People fear going blind after witnessing Total Solar Eclipse without eye protection

Some people failed to follow doctors' warning of using protection to witness celestial phenomenon

By
Web Desk

Doctors see surge in eye-related injuries days after Total Solar Eclipse. 

It hasn’t been long since the day when some lucky Earthlings witnessed this year’s Total Solar Eclipse but doctors, in areas that fell in the path of totality, have reported a surge in cases of eye-related injuries.

The number of people with eye-related injuries jumped while one doctor in New York City says she treated a number of patients with eye pain, the New York Post reported.

"I had several patients come in panicking saying 'I don't want to go blind,'" Dr Janette Nesheiwat, a New York City-based double board-certified doctor tells Fox News Digital. "I couldn’t believe it, people actually looked at the eclipse without protection."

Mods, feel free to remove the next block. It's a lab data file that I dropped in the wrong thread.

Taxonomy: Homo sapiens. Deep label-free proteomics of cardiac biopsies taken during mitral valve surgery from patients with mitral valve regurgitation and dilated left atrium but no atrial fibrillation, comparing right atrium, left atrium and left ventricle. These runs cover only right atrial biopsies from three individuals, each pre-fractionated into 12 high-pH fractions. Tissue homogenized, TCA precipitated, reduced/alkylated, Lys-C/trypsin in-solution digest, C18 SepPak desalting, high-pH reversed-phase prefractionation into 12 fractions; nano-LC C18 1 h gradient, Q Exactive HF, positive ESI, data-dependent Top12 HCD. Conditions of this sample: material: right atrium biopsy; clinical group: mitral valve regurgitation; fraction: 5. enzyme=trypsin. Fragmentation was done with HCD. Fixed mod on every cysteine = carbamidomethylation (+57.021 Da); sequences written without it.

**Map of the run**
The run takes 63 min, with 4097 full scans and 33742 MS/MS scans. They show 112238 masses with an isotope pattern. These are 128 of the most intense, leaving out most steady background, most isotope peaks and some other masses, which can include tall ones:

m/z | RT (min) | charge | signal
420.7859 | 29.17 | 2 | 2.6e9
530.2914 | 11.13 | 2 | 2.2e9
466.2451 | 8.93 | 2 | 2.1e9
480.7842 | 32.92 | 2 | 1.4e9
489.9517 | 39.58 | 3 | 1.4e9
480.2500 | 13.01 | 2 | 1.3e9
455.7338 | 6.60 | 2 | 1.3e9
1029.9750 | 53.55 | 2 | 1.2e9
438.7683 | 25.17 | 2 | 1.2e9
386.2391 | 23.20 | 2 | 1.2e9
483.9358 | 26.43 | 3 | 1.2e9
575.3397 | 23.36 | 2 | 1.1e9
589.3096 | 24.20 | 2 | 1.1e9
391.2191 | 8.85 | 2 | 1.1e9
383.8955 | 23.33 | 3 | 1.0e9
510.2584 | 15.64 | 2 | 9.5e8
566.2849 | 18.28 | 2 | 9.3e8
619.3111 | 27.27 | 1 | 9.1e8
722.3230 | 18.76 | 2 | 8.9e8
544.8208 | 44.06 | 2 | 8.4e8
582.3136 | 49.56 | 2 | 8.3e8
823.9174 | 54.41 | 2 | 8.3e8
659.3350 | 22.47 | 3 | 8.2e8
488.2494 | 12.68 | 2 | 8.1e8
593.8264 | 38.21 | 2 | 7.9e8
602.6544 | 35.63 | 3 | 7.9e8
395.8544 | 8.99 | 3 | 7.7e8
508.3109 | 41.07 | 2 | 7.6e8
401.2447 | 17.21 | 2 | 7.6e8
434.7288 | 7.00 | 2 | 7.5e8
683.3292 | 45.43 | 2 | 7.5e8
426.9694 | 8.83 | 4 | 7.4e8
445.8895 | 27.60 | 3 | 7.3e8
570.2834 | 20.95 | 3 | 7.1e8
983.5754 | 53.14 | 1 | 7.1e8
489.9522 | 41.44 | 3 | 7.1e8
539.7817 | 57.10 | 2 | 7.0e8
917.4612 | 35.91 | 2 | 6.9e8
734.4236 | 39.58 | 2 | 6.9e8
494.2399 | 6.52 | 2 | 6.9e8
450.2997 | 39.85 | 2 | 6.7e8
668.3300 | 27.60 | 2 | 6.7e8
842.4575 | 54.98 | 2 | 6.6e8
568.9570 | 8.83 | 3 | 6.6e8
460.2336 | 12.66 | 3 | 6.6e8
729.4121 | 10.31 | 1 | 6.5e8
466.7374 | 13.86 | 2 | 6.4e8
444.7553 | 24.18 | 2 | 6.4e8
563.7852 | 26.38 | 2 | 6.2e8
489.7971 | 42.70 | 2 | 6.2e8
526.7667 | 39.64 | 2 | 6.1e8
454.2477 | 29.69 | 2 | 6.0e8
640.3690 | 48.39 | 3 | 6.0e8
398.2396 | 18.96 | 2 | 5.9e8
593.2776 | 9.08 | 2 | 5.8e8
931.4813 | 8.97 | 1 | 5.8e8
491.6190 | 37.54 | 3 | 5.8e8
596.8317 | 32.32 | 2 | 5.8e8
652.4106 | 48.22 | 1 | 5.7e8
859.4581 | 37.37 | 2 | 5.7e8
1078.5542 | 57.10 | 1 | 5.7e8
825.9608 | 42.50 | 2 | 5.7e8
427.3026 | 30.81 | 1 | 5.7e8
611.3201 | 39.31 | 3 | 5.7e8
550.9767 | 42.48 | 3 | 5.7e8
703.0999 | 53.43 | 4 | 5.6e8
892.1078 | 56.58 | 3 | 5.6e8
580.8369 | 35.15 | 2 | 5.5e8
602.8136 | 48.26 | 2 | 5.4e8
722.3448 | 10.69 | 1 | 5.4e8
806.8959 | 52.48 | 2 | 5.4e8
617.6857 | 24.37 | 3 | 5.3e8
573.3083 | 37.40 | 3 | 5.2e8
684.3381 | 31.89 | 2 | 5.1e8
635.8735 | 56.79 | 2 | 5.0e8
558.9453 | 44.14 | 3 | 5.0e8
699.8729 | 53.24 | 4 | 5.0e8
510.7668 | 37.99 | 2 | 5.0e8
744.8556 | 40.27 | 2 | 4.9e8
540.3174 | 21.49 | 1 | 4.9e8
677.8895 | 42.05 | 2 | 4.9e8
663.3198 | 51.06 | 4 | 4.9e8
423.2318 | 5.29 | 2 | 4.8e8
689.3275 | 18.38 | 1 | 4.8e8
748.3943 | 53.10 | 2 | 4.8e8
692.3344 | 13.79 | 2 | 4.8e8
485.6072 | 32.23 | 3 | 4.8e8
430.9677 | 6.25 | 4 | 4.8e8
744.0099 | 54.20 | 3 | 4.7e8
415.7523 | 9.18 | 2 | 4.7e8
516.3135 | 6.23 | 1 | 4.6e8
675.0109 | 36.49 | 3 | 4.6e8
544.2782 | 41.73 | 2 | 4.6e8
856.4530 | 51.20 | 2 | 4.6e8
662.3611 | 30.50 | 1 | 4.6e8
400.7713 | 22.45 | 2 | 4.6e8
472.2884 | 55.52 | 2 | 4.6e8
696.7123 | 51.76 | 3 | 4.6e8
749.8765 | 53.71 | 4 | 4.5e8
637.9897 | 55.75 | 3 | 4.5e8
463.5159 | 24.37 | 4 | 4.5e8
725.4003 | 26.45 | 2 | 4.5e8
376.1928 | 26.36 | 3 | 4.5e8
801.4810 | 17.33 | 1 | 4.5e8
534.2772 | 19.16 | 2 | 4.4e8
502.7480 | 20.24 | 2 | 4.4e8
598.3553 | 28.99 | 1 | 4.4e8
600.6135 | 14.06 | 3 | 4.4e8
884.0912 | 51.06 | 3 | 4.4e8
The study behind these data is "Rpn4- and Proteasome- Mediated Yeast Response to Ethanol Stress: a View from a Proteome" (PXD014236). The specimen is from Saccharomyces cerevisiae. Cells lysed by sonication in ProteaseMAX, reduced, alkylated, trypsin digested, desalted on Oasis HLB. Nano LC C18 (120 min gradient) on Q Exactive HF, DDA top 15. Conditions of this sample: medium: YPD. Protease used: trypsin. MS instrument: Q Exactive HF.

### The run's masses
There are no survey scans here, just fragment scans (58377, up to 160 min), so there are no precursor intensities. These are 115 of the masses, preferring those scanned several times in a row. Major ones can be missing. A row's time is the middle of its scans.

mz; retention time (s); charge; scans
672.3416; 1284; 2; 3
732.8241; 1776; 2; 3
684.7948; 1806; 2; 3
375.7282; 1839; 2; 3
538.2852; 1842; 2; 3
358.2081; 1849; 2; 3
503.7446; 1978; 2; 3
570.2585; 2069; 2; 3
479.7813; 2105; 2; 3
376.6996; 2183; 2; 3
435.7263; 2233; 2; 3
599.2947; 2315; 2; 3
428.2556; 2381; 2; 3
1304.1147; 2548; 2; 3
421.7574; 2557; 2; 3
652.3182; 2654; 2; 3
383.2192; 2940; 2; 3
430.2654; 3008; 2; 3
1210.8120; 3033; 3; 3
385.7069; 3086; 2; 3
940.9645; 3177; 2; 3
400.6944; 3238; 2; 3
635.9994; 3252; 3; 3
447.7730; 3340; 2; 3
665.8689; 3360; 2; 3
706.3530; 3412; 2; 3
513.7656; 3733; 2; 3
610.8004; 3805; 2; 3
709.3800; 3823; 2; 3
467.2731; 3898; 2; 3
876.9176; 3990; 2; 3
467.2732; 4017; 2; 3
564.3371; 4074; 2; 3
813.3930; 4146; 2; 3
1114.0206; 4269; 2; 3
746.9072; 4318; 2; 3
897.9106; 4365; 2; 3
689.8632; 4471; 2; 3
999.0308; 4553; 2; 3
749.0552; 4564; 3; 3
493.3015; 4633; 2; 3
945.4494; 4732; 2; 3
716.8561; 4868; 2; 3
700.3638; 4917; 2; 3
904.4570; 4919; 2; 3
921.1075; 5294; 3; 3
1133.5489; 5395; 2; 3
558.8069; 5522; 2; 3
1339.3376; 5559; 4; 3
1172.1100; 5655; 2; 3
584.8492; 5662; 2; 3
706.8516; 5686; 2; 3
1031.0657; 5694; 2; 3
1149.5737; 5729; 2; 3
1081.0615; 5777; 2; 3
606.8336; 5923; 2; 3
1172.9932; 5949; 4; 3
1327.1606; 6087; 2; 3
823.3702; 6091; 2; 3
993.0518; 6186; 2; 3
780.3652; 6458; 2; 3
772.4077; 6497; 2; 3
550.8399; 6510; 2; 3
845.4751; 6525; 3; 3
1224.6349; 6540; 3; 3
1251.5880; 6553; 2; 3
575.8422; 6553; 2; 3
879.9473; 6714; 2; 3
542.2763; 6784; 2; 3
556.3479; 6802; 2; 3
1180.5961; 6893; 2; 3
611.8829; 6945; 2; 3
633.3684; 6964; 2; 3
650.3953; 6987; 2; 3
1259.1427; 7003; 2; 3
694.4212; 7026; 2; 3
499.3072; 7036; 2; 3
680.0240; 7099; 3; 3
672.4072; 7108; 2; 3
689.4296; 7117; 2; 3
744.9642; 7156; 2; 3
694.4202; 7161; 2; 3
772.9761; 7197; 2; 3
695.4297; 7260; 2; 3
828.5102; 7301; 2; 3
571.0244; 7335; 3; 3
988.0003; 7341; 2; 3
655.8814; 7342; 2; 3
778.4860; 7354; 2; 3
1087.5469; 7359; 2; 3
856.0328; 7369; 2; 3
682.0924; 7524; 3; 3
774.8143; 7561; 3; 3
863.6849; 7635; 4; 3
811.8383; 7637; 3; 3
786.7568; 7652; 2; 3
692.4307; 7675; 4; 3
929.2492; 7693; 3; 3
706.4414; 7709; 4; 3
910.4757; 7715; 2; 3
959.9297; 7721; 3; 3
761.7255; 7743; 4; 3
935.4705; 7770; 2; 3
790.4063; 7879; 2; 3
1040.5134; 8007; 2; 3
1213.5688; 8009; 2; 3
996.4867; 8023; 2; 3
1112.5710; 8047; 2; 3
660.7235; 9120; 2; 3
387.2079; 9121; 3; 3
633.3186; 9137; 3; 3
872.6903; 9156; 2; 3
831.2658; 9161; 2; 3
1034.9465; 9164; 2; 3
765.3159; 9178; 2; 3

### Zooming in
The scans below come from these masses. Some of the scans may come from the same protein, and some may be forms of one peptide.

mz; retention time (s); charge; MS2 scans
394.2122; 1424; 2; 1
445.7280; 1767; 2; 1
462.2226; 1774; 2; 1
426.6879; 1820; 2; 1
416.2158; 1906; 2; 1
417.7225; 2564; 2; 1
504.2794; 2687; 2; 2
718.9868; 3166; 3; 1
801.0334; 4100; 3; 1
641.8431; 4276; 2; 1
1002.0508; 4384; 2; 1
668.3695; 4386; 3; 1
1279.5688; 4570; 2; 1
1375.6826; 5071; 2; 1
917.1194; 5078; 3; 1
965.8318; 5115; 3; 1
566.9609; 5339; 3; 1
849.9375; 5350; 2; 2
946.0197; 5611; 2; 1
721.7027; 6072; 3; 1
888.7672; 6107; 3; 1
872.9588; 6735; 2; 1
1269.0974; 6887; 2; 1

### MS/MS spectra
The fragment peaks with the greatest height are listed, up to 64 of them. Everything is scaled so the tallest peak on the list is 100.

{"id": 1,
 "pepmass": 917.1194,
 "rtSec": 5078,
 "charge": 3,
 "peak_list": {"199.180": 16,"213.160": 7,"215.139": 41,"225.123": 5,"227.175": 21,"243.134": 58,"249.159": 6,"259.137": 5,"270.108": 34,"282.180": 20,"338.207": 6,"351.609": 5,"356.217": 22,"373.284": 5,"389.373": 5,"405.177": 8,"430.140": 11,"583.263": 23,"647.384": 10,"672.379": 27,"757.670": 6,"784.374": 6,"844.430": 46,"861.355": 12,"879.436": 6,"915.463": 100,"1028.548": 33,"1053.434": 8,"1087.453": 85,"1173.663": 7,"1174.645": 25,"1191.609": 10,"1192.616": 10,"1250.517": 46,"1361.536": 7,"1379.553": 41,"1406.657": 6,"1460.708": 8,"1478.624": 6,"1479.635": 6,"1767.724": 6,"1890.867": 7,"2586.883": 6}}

Doctors and eye specialists had continuously advised people not to directly look at the sun during the solar eclipse without protection equipment like solar eclipse glasses as that could cause severe vision damage.

However, some did not heed the warning.

According to the New York Post, Google searches for "hurt eyes" and "why do my eyes hurt after the eclipse" rose after the moon and sun aligned on Monday.

Nesheiwat says the sun’s rays can burn the retina and damage the macula, the part of the retina at the back of the eye that is responsible for central vision.

According to a spokesperson for the Centers for Disease Control and Prevention (CDC), the National Center for Health Statistics does not have any data on eye damage following the eclipse.

But Nesheiwat says she treated up to eight patients in Midtown Manhattan, with one patient looking at the sun either directly or through his phone for about 10 minutes, she says.

"The damage can be irreversible if the retina is severely damaged by looking directly at the without proper eye protection. Some people may have mild symptoms if the exposure to the sun was brief."

Even while the great majority of people took safety precautions when viewing the eclipse, it’s possible that some people used solar eclipse glasses that were recalled because of being fake.